I checked in recently with my pal, fellow author, and all around good guy Richard L. Mabry, MD. Or, as I like to call him, "Doc." His second book has just released, and I wondered what writing that book was like for him. Like many authors his first published novel was bought after being written, at which time he was offered a multi-book contract. Suddenly that second book must now be written--to contract. Not written when one feels like writing--but on a deadline. That's a horse of an entirely different animal. So I asked Doc to tell us about his experience.
My second novel of medical suspense, Medical Error, has just been released, and I’m thrilled.
It’s great to have a book—any book—published. It means your hard work and persistence have paid off. That same feeling comes when you open the carton and hold your first book, your second, or your twenty-first. But still, there’s something special about the second book.
With the publication of Medical Error, I’ve avoided the “one book wonder” curse. Remember when Los Del Rio’s rendition of Macarena was everywhere? That was in 1996. Since then, the two singers (and, thankfully, the song) have faded from view. Let’s try another. What was Billy Ray Cyrus’ next hit after Achy Breaky Heart? Unless you count being the father of Miley Cyrus, AKA Hannah Montana, that was about it. Two examples of “one hit wonders.” No one wants that. Not a singer. Not a performer. Not a writer. We all keep plugging, hoping to repeat the success we’ve tasted once.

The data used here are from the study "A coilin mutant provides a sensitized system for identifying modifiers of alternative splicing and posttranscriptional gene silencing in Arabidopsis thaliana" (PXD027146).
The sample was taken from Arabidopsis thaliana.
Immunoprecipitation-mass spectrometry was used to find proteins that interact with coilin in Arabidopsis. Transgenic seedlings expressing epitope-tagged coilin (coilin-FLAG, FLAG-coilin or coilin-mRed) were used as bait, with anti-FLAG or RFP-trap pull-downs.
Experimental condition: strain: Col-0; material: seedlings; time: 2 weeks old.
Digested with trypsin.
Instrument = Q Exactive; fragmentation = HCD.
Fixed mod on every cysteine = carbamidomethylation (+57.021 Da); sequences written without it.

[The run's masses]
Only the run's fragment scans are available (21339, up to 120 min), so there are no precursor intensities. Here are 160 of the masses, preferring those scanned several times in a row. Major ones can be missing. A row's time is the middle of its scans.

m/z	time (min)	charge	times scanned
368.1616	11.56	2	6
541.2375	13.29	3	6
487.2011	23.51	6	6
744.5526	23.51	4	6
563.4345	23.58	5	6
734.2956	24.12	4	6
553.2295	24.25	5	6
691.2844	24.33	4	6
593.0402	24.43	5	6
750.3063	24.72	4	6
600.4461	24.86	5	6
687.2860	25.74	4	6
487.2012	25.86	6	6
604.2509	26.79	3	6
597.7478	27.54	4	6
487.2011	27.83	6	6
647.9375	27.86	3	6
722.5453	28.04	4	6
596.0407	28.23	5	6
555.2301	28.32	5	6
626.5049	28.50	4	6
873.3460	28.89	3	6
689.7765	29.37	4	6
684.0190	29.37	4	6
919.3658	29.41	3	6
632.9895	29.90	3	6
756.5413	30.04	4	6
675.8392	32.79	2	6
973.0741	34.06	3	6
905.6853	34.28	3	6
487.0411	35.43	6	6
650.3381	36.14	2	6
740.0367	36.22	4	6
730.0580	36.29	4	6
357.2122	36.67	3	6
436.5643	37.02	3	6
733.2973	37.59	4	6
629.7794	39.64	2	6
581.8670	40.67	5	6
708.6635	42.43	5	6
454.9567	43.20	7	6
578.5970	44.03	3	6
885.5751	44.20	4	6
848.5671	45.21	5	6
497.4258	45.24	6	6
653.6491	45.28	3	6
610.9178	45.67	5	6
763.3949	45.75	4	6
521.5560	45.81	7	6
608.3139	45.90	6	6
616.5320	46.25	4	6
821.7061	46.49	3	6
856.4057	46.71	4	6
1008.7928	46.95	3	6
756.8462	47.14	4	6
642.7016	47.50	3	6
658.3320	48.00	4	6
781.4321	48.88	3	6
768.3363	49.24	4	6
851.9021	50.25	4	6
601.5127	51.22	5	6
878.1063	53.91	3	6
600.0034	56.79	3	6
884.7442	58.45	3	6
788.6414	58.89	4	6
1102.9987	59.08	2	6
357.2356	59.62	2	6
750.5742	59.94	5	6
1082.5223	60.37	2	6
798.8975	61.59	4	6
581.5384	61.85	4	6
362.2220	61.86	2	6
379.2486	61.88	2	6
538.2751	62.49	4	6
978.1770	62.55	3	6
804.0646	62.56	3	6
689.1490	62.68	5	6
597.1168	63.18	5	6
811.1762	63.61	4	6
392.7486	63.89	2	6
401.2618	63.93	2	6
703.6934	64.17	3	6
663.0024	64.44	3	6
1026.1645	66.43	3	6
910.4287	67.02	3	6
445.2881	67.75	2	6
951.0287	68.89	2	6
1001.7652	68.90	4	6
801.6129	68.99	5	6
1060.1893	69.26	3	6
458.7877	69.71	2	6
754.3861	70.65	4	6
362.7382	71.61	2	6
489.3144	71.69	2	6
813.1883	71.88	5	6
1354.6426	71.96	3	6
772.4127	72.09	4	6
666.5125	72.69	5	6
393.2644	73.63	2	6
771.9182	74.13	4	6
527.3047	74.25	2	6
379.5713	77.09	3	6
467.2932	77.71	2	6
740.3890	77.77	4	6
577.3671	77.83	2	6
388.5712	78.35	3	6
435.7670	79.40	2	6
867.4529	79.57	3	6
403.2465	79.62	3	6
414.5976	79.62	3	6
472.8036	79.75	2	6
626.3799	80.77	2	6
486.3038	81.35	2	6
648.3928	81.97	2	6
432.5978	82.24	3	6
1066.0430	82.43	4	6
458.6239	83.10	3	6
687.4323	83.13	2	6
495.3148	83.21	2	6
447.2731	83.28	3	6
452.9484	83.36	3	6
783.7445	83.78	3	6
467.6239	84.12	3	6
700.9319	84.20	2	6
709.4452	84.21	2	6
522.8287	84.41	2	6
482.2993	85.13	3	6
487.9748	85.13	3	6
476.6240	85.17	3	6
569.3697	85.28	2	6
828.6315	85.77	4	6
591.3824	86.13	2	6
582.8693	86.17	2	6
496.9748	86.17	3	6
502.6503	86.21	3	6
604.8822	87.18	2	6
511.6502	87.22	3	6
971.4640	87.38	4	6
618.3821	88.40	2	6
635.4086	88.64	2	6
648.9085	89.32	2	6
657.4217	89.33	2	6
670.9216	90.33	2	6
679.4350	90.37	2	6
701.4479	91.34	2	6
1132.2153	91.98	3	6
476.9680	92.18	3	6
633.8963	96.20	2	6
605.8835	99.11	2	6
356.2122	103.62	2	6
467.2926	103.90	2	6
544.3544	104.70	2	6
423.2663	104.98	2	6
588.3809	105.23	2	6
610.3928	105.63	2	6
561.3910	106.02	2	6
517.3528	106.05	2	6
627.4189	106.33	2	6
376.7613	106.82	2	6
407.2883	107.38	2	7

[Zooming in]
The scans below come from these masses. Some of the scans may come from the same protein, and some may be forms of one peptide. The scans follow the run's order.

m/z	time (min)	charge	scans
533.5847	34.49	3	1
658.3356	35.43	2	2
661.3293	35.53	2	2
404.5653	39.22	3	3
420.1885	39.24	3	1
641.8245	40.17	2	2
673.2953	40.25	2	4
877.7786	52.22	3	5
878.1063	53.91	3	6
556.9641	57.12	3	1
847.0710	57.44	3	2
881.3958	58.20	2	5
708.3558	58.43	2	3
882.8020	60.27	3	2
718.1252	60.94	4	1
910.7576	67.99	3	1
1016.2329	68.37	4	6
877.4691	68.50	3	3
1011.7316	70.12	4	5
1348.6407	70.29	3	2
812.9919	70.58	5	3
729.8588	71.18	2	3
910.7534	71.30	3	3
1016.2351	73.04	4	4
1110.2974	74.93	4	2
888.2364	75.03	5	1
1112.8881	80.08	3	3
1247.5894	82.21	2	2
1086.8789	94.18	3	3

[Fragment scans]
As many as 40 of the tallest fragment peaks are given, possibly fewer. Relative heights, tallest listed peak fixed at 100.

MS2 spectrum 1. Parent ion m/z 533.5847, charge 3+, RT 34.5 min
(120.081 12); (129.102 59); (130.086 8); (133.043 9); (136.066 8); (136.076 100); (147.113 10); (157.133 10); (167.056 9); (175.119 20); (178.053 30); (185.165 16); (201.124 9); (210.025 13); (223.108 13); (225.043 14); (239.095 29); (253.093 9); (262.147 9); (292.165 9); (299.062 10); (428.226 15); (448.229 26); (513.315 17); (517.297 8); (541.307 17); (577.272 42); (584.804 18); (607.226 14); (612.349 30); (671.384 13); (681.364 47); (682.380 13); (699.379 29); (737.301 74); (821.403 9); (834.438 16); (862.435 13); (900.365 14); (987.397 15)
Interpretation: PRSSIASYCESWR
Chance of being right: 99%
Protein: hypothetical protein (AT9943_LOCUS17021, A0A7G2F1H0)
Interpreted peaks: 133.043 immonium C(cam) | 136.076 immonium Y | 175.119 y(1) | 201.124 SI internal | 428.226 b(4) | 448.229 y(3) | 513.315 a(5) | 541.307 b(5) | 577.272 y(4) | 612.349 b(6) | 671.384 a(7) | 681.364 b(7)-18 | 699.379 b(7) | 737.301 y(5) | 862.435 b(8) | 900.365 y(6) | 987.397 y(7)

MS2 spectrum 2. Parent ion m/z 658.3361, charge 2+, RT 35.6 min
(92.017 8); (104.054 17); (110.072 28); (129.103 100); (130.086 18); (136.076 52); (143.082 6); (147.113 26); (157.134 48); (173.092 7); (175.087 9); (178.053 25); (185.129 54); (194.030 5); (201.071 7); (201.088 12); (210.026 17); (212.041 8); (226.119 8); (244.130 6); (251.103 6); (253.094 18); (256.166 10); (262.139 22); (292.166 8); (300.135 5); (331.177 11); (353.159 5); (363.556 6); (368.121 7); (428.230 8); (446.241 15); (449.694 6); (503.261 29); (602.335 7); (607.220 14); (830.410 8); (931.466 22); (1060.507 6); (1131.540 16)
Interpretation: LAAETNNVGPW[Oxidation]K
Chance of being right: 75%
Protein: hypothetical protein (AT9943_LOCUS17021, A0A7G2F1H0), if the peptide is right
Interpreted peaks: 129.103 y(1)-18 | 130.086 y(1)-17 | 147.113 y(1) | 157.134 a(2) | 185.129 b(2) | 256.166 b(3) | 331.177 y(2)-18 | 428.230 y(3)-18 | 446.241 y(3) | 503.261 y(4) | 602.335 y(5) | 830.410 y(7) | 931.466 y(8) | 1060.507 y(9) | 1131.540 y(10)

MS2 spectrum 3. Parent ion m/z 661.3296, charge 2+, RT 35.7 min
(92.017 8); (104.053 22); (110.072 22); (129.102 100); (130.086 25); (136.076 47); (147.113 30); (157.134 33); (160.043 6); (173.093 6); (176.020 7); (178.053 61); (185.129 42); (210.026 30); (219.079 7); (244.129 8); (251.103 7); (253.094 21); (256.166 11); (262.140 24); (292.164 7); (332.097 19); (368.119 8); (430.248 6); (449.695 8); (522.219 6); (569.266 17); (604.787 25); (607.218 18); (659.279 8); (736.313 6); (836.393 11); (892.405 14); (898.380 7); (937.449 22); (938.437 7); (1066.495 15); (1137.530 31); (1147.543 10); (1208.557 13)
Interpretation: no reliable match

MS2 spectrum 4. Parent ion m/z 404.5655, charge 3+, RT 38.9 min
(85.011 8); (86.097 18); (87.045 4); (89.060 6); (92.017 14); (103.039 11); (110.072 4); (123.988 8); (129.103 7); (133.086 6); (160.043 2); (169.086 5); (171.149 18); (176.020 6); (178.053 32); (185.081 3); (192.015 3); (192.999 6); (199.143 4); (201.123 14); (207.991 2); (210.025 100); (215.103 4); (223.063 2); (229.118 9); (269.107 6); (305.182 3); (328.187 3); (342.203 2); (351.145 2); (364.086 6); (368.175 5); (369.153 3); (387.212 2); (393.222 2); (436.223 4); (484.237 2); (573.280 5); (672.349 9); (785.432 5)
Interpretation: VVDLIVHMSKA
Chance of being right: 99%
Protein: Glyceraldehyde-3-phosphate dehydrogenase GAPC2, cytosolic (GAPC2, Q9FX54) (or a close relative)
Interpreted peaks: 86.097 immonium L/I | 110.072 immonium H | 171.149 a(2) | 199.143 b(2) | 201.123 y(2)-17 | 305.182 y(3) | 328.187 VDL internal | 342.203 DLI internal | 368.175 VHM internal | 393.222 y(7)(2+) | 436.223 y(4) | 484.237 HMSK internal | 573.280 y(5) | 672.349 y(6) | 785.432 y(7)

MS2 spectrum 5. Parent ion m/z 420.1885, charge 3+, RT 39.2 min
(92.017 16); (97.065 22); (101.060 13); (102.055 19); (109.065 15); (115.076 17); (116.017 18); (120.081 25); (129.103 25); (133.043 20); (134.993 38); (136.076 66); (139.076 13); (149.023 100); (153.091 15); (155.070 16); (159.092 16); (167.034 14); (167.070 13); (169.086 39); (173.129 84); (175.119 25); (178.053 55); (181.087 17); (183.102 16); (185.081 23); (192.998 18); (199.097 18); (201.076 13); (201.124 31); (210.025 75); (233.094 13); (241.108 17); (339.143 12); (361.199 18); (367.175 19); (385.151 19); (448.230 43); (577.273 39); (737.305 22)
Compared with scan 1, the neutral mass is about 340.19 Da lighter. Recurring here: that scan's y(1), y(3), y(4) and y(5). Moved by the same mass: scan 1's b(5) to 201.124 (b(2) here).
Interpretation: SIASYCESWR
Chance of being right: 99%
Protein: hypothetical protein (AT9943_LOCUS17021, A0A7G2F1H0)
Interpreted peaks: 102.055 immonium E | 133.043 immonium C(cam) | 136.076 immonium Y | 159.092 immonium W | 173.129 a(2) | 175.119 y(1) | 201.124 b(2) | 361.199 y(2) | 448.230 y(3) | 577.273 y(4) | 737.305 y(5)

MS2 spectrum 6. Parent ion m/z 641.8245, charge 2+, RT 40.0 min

It was nice to read good reviews about my first novel. There were even people who asked, “When’s the next one coming out?” Now I can tell them it’s available. Of course, that means I have to hold my breath and hope they like it as well, but it’s nice to have that option. The second book does that for an author.
There’s something special about looking inside the cover of a book to see the words, “Other books by Richard L. Mabry.” Having more than one book published tells me that I didn’t misinterpret the call I felt after that first writer’s conference. I went there hoping to learn how to write a book about getting through the days after my first wife’s death. I left with a clear sense of direction that not only should I write that book—published in 2006 as The Tender Scar: Life After The Death Of A Spouse—but write Christian fiction as well. Seeing Medical Error sitting on the shelf above my desk alongside Code Blue reminds me again of that call.
When my third book is published next spring, I’m sure there will be a different set of emotions attached to the experience. But for now I’ll take a moment to rejoice in the publication of this one.
Brandilyn, thanks for letting me share my joy with you and your readers.
Dr. Richard Mabry built a worldwide reputation as a clinician, researcher, and teacher before retiring from medicine. Medical Error is his second novel of romantic medical suspense. His first novel, Code Blue, was published by Abingdon Press in April of 2010, and will be followed next spring by the third book in the Prescription For Trouble series, Diagnosis Death. You can learn more about him at his website and follow him on his blog.